Registered nurses are among the largest occupational groups in the United States, according to the Bureau of Labor Statistics, and the need for these professionals is projected to grow. In addition to the more than 2.7 million RNs employed in the U.S. in 2011, another 1.4 million individuals worked as nursing aides, orderlies or attendants, while about 700,000 worked as licensed practical nurses. Added up, nursing positions employed nearly 4 million Americans in 2011.
That may sound like a large number, but according to industry sources, it's not going to be enough to meet the demand for health care in coming years. The American Association of Colleges of Nursing reports that a number of factors -- including a lack of qualified nursing school faculty, an aging U.S. population and high turnover due to burnout -- could lead to a shortage of qualified individuals to fill nursing jobs.
As a profession, nursing offers a wide range of points of entry, from certificate programs for nursing aides to graduate degrees for nurse managers or educators. Tying these various levels of nursing practice together are bridge programs, which are designed to help nurses further their education and move up the career ladder. Here's a quick overview of your nursing education options.
Licensed practical nurses, or licensed vocational nurses as they are called in some states, are entry-level nurses who have completed a certificate or associate degree program and passed a licensing exam. LPN training programs combine classroom instruction with supervised clinical experience. Because LPN degree programs require students to learn basic patient care techniques such as measuring vital signs or giving injections, they incorporate in-person study.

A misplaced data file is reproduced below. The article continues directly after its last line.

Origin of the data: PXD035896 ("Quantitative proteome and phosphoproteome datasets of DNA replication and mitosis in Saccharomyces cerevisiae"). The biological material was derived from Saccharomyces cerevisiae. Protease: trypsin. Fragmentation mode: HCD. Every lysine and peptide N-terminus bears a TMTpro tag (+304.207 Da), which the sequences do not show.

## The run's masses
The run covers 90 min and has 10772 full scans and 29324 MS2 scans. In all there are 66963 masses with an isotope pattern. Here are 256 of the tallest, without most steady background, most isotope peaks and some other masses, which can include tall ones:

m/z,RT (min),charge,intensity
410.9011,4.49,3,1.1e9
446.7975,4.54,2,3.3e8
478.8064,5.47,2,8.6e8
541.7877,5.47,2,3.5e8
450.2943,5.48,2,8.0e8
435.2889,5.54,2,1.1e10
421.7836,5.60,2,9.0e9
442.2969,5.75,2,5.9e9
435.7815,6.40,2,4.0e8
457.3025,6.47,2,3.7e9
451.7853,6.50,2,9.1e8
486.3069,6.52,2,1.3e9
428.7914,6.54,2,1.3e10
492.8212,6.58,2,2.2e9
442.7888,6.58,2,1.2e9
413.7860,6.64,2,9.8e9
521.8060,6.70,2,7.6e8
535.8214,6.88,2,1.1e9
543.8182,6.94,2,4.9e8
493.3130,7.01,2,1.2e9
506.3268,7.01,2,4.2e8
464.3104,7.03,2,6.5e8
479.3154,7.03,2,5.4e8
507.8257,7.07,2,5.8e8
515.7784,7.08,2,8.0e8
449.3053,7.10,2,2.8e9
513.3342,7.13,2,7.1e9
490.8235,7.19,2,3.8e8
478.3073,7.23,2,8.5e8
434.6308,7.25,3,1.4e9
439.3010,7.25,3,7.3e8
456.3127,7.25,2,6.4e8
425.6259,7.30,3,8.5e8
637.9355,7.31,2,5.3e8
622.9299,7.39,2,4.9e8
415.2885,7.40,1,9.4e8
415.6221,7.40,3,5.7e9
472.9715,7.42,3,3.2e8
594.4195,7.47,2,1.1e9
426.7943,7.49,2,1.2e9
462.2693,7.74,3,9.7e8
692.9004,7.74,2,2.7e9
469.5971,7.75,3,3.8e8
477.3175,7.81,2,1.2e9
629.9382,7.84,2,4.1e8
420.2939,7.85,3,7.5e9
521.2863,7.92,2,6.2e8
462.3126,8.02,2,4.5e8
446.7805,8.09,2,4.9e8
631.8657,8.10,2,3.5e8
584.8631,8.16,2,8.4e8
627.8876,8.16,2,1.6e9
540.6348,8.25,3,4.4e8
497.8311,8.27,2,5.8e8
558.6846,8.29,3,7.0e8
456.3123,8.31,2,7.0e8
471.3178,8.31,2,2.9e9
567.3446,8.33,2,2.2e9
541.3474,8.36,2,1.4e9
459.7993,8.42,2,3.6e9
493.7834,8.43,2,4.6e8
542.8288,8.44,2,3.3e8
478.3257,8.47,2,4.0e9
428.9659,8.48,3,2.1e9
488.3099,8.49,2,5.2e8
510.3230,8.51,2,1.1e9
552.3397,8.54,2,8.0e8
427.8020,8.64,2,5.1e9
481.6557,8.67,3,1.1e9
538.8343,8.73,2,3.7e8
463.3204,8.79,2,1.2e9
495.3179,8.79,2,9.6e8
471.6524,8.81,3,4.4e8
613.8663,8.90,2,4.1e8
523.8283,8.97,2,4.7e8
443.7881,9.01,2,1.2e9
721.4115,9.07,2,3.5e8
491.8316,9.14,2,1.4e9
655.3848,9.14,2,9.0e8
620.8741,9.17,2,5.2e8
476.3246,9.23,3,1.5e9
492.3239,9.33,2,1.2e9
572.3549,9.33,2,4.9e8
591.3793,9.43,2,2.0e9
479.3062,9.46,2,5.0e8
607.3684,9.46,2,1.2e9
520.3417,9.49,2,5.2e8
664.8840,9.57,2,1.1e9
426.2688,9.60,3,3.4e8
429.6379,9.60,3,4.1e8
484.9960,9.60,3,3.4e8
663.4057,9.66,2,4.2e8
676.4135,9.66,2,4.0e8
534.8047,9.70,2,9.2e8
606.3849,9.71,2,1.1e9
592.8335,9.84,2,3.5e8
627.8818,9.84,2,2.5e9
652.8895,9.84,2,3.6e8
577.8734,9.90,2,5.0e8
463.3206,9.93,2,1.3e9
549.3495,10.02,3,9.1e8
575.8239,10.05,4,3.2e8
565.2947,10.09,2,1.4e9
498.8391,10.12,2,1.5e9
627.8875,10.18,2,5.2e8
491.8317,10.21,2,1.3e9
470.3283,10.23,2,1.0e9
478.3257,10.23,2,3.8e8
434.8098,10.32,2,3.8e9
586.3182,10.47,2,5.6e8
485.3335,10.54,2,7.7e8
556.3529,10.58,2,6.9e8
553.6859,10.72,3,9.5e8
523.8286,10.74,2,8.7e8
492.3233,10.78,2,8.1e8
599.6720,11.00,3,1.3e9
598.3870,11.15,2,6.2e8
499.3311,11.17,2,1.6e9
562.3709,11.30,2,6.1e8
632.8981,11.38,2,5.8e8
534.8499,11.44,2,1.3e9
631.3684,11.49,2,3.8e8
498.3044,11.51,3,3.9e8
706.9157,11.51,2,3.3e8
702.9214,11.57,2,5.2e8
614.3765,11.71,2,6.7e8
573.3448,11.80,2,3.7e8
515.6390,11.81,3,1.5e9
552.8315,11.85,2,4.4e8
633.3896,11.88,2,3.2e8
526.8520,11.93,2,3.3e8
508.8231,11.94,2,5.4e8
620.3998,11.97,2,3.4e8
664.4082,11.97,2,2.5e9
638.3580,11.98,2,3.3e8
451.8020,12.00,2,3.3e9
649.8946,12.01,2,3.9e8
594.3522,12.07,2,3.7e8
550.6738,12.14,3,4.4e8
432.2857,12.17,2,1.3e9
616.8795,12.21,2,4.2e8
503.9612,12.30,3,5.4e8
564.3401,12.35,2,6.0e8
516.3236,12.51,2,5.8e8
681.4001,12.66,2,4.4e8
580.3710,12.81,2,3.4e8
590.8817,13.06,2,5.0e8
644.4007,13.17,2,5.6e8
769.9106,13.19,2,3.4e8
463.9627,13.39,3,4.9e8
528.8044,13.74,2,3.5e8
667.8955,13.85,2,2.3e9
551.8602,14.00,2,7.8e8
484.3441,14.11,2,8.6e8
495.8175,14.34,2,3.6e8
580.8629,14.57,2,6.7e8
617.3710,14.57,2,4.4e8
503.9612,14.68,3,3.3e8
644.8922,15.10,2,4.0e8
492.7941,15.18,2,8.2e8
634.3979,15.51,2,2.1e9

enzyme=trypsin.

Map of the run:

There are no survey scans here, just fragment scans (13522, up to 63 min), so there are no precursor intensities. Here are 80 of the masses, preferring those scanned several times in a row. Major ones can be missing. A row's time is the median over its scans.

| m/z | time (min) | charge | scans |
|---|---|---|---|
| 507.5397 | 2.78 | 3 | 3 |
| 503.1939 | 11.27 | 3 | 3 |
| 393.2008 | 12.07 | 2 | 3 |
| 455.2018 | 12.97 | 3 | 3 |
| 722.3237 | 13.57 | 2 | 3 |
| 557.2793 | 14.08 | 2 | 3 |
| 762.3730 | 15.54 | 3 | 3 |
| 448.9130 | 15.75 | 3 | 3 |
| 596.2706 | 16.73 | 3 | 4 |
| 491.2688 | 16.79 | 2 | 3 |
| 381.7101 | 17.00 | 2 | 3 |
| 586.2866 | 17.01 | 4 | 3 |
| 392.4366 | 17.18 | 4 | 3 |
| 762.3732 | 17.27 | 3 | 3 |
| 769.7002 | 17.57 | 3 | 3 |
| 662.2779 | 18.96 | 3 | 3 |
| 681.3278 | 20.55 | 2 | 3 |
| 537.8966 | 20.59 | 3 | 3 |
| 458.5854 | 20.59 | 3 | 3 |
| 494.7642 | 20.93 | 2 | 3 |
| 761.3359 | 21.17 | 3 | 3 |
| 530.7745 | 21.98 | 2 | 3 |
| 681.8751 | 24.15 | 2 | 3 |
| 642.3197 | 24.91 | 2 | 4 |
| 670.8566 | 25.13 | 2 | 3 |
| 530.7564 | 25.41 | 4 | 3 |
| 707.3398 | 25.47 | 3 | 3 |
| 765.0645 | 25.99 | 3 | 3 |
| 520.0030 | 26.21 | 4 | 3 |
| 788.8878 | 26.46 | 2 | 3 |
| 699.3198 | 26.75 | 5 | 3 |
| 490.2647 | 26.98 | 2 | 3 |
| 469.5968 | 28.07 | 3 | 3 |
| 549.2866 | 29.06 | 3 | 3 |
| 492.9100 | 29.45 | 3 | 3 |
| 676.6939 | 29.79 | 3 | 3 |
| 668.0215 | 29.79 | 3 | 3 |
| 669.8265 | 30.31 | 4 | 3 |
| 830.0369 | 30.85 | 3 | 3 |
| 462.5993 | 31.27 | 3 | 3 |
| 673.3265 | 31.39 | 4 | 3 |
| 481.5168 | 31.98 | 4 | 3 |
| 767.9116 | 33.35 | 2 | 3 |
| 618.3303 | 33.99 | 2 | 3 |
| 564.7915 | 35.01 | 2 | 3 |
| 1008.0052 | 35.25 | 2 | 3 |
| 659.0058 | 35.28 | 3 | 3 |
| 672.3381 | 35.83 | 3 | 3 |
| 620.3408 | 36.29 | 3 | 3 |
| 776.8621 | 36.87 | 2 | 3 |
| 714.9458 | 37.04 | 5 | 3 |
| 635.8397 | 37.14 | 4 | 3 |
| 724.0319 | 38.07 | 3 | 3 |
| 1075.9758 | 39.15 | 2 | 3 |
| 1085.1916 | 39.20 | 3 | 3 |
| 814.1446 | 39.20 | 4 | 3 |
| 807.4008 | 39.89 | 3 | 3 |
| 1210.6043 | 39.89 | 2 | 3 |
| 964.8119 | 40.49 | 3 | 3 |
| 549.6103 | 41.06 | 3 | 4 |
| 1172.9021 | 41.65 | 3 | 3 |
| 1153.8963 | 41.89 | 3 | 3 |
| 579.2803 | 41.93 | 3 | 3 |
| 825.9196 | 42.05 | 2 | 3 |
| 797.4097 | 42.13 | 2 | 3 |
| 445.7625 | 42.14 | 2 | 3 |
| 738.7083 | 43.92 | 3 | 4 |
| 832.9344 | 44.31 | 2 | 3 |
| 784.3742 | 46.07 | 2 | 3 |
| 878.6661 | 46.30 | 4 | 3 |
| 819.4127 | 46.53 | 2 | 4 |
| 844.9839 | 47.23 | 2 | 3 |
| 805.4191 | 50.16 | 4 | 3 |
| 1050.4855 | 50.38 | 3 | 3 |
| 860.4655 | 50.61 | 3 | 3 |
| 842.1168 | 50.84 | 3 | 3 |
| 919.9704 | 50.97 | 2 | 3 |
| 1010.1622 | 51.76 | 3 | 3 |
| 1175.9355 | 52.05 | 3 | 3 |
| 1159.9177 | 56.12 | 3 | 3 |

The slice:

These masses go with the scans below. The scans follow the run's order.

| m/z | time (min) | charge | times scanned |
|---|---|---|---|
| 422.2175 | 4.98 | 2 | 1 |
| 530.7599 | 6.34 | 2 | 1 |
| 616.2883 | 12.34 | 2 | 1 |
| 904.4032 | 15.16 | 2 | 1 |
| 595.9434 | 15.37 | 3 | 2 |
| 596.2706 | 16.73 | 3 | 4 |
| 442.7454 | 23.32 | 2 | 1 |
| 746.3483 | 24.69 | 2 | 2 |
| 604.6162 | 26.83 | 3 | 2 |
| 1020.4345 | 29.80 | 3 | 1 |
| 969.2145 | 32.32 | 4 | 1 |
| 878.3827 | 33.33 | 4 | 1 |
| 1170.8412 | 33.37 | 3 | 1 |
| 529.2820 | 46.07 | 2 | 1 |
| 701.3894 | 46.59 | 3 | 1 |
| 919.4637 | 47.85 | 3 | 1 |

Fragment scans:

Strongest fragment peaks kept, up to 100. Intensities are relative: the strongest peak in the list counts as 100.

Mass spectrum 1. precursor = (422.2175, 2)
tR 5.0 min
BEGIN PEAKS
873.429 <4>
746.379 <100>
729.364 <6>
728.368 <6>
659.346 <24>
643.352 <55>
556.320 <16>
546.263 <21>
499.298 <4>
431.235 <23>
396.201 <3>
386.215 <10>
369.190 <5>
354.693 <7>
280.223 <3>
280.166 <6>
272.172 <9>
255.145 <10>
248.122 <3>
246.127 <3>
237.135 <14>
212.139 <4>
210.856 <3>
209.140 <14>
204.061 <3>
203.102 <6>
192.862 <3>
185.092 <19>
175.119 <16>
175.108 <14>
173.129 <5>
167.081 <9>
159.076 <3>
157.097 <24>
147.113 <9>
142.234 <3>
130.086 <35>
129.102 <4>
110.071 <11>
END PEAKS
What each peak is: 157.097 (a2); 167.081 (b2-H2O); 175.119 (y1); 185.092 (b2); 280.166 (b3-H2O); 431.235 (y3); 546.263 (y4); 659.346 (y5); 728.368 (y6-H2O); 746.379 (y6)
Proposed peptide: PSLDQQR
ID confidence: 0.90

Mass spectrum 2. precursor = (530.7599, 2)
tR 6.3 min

From a clinical perspective, the certificate and associate degree both prepare students to take the National Council License Exam for Practical Nurses, or NCLEX-PN, which is required for state licensure. While the two educational paths are largely equivalent in the workplace, some differences exist from an educational perspective. Students who earn an associate degree may be required to take general education requirements such as English or liberal arts courses. Additionally, students who complete an associate degree program may be able to transfer credits toward a bachelor's degree in nursing should they choose to continue their education. However, transfer credit policies vary from school to school, so it's best to check with specific institutions regarding their policy.
Bridge programs are designed to help practicing medical professionals, such as licensed LPNs or paramedics, earn an associate or bachelor's degree in nursing and become licensed as a registered nurse. In general, bridge programs grant students a certain number of credits toward the degree, often after students have demonstrated certain skills via testing or passed specially designed courses to move them into the general degree program, which is typically an associate degree in nursing, or ADN, but may be a bachelor's degree in some cases.
Because these bridge programs introduce students to the hands-on nursing skills performed by registered nurses, in-person clinical experience is a required component. However, some bridge programs do allow students to complete the coursework portion of the program online.
Becoming a registered nurse requires both graduating from an approved degree program and passing the NCLEX-RN licensing exam. Once students become licensed RNs, they typically have greater earning power and opportunities for advancement than LPNs, according to the BLS.